Robert Morris, who died this week was a highly influential American sculptor, conceptual artist and writer. He was regarded as one of the most prominent theorists of Minimalism along with Donald Judd, but also made significant contributions to the development of performance art, minimalism, land art, the Process Art movement and installation art. Morris born February 9, 1931, in Kansas City, Missouri lived and worked in New York.
“As for insights into the human condition, I think I’m the same pessimist I always was” – Robert Morris
Between 1948 and 1950, Morris studied engineering at the University of Kansas. He then studied art at both the University of Kansas and at Kansas City Art Institute as well as philosophy at Reed College. He interrupted his studies in 1951-52 to serve with the United States Army Corps of Engineers in Arizona and Korea. After moving to New York City in 1959 to study sculpture, he received a master’s degree in art history in 1963 from Hunter College.
Initially, a painter, Robert Morris’ work of the 1950s was influenced by Abstract Expressionism and particularly Jackson Pollock. While living in California, Morris also came into contact with the work of La Monte Young, John Cage, and Warner Jepson with whom he and first wife Simone Forti collaborated. The idea that art making was a record of a performance by the artist (drawn from Hans Namuth’s photos of Pollock at work) in the studio led to an interest in dance and choreography. During the 1950s, Morris’ furthered his interest in dance while living in San Francisco with his wife, the dancer and choreographer Simone Forti. Morris moved to New York in 1960. In 1962 where he staged the performance Column at the Living Theater in New York based on the exploration of bodies in space in which an upright square column after a few minutes on stage falls over.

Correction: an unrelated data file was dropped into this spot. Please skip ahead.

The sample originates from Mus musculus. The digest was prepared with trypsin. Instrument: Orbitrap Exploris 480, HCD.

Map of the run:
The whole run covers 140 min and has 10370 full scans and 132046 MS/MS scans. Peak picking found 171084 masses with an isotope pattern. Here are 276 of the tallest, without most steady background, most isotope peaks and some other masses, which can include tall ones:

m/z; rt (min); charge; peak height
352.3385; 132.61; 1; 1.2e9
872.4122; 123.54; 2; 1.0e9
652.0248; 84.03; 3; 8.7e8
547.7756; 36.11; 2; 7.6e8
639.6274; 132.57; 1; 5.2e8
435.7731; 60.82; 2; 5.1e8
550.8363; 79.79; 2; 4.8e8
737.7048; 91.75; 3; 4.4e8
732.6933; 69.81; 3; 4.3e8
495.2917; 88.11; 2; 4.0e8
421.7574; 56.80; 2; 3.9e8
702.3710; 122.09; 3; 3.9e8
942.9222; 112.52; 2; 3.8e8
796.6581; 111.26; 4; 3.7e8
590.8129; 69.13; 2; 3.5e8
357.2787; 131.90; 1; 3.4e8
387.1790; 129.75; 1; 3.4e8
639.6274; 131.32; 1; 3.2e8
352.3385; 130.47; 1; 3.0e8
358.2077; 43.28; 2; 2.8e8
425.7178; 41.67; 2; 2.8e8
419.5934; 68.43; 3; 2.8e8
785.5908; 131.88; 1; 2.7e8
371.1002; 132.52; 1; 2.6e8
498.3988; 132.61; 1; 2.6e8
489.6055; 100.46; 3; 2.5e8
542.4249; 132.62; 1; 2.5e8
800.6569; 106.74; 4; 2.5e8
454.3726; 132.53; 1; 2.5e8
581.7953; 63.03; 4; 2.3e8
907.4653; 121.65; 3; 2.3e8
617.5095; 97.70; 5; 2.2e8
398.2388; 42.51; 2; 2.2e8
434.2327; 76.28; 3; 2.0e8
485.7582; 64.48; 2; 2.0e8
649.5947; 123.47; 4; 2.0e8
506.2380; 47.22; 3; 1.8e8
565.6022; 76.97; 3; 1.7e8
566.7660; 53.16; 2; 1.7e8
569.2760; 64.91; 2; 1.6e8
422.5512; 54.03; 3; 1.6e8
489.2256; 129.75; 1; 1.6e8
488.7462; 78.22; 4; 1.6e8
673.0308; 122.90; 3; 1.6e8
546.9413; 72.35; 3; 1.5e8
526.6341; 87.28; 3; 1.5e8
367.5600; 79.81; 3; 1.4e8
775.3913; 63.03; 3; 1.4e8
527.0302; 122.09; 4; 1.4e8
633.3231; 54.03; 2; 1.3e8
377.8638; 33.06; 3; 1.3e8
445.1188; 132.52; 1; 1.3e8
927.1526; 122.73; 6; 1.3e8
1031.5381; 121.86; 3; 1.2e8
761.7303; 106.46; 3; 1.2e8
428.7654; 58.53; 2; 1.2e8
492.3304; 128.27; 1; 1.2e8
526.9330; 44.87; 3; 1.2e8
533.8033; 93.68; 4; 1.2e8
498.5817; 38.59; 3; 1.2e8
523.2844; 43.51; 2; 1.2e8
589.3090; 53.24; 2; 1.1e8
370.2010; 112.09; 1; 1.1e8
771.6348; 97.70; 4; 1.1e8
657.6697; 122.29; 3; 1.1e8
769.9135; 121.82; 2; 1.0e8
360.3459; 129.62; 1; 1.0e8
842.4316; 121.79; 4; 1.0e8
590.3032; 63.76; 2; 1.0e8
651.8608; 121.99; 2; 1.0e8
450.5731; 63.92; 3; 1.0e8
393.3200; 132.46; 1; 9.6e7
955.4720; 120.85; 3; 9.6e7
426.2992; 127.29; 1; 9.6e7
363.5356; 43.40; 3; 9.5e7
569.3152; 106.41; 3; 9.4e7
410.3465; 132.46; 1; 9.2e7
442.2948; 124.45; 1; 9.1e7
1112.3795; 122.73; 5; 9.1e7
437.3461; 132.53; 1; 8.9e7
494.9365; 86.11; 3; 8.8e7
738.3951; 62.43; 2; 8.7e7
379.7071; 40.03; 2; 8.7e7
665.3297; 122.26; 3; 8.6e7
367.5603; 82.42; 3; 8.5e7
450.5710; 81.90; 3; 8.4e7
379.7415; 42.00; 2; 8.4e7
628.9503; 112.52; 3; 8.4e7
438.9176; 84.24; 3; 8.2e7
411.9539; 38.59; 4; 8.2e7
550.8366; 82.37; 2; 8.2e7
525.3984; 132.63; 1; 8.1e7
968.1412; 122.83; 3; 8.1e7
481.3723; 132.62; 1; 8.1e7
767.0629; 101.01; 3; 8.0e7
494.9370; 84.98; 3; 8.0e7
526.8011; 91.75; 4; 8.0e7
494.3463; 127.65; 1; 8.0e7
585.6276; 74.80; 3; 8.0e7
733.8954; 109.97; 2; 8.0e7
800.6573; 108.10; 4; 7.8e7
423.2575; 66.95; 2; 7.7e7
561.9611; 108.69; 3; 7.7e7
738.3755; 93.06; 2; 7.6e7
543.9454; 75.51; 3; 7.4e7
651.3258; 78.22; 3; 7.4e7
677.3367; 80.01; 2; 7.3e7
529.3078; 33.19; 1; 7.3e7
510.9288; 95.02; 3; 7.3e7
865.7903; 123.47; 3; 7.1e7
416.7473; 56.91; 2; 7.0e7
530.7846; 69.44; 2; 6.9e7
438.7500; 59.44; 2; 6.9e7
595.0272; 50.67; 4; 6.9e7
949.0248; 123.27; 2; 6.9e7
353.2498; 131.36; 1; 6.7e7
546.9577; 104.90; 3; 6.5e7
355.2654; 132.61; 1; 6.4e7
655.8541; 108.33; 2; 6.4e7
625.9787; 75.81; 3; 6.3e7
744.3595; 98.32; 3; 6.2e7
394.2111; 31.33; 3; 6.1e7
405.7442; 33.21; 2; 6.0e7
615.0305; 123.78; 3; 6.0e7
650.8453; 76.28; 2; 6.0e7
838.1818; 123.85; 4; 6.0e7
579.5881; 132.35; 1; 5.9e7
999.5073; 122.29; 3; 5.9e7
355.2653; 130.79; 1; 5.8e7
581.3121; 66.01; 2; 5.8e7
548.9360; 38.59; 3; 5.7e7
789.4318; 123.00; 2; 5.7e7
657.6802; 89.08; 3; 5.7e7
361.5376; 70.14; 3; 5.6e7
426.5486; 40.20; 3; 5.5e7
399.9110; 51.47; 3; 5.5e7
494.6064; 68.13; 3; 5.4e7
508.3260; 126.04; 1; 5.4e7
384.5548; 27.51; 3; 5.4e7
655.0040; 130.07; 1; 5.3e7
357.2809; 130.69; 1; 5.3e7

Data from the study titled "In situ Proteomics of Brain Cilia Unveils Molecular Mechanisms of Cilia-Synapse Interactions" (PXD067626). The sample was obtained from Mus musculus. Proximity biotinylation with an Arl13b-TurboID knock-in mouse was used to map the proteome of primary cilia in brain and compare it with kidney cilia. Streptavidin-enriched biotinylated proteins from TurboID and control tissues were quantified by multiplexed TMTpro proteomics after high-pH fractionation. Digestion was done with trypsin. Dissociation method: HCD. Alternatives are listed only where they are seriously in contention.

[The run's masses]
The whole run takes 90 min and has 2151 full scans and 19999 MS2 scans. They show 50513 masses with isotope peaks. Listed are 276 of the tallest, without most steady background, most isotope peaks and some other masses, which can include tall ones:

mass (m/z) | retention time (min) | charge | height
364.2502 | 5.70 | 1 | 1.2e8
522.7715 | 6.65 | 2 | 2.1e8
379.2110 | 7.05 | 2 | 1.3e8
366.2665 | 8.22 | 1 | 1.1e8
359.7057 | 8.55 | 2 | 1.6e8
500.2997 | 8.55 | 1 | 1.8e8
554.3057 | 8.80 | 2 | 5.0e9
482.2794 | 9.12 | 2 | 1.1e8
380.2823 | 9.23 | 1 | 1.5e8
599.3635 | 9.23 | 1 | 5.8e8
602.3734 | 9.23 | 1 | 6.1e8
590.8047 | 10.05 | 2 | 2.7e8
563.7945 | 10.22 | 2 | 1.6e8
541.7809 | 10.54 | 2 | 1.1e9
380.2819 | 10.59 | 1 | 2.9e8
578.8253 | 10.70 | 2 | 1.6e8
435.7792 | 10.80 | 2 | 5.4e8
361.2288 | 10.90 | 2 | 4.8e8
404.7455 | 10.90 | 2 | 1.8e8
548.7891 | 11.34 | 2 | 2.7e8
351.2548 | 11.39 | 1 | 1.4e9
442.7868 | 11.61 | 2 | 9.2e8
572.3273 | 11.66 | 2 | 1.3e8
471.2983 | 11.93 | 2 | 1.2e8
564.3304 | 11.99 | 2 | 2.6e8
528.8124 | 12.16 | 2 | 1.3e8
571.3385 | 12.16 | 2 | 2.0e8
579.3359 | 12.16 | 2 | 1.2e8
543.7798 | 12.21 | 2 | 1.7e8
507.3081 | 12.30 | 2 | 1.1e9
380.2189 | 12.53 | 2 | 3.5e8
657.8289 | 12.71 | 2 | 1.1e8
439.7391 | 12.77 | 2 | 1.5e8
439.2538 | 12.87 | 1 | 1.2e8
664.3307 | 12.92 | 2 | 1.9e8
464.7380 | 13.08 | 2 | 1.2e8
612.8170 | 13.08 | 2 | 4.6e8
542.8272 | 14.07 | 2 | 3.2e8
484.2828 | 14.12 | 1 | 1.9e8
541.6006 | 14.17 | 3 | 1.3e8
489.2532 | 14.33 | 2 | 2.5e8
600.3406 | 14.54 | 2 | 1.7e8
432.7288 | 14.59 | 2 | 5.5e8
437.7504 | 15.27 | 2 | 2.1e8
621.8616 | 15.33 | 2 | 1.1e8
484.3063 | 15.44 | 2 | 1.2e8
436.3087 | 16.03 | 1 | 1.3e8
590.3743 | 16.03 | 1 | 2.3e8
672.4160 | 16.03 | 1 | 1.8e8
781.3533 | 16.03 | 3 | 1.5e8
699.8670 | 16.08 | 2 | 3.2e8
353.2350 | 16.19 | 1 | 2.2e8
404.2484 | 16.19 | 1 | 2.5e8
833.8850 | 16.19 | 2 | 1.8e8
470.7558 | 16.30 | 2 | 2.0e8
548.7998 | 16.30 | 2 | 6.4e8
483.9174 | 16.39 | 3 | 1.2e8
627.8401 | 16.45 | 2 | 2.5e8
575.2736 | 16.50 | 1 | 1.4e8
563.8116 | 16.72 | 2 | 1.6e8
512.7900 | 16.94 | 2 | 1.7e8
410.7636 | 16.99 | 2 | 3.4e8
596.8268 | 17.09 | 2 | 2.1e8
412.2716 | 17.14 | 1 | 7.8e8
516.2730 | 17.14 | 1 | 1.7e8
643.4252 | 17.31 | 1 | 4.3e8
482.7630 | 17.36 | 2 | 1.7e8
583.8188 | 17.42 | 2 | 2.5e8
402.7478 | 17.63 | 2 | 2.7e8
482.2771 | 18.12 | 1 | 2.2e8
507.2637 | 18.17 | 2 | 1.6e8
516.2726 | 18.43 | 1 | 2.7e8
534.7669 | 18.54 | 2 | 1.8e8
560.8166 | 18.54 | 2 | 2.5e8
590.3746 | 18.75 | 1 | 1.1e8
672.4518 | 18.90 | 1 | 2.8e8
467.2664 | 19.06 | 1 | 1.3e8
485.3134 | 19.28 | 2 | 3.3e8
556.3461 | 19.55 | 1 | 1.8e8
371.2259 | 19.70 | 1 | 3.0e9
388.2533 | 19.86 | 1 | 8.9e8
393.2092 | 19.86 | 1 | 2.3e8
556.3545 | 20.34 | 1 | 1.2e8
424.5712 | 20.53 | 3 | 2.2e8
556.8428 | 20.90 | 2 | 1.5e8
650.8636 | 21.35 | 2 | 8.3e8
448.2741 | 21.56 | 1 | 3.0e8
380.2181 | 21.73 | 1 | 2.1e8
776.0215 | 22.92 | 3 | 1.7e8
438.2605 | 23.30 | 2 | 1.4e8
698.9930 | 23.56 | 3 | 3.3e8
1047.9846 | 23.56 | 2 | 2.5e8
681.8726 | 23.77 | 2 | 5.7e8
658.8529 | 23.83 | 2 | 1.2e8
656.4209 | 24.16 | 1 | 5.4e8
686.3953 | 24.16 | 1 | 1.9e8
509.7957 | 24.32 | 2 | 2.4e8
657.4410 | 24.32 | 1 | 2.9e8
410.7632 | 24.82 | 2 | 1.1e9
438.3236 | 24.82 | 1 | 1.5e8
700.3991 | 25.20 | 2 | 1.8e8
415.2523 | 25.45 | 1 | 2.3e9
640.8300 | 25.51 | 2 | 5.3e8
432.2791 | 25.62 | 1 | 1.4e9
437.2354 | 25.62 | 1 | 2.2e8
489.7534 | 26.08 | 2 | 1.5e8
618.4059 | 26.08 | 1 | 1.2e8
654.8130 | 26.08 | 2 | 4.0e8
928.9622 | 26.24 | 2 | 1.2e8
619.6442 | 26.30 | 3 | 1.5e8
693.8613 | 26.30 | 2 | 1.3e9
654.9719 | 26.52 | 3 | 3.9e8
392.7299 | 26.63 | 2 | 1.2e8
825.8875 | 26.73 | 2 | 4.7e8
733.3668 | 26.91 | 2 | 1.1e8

In 1963 Robert Morris exhibited Minimal sculptures at the Green Gallery in New York that was documented by Donald Judd. The following year, also at the Green Gallery, Morris showed a suite of large-scale polyhedron forms constructed from 2 x 4s and grey-painted plywood. In 1964 Morris devised and performed two important performance artworks 21.3 in which he lip-syncs to a reading of an essay by Erwin Panofsky and Site with Carolee Schneemann. Morris enrolled at Hunter College in New York (his masters thesis was on the work of Brâncuși) and in 1966 published a series of influential essays “Notes on Sculpture” in Artforum. He exhibited two L Beams in the seminal 1966 exhibit, “Primary Structures” at the Jewish Museum in New York. Morris’s early sculptures often seem as though they were produced by a machine utilising industrial materials.
In 1967 Robert Morris created Steam, an early piece of Land Art. By the late 1960s, Morris was being featured in museum shows in America, but his work and writings drew criticism from Clement Greenberg. His work became larger scale taking up the majority of the gallery space with series of modular units or piles of earth and felt. Untitled (Pink Felt) (1970), for example, is composed of dozens of sliced pink industrial felt pieces that have been dropped on the floor. In 1971 he designed an exhibition for the Tate Gallery that took up the whole central sculpture gallery with ramps and cubes. He published a photo of himself dressed in S&M gear in an advertisement in Artforum, similar to one by Lynda Benglis, with whom Morris had collaborated on several videos.
During the later 1970s Robert Morris switched to figurative work, a move that surprised many of his supporters. Themes of the work were often fear of nuclear war. During the 1990s returned to his early work supervising reconstructions and installations of lost pieces.
Robert Morris’ work is currently on view at Castelli gallery’s location at 24 West 40th Street in Midtown Manhattan.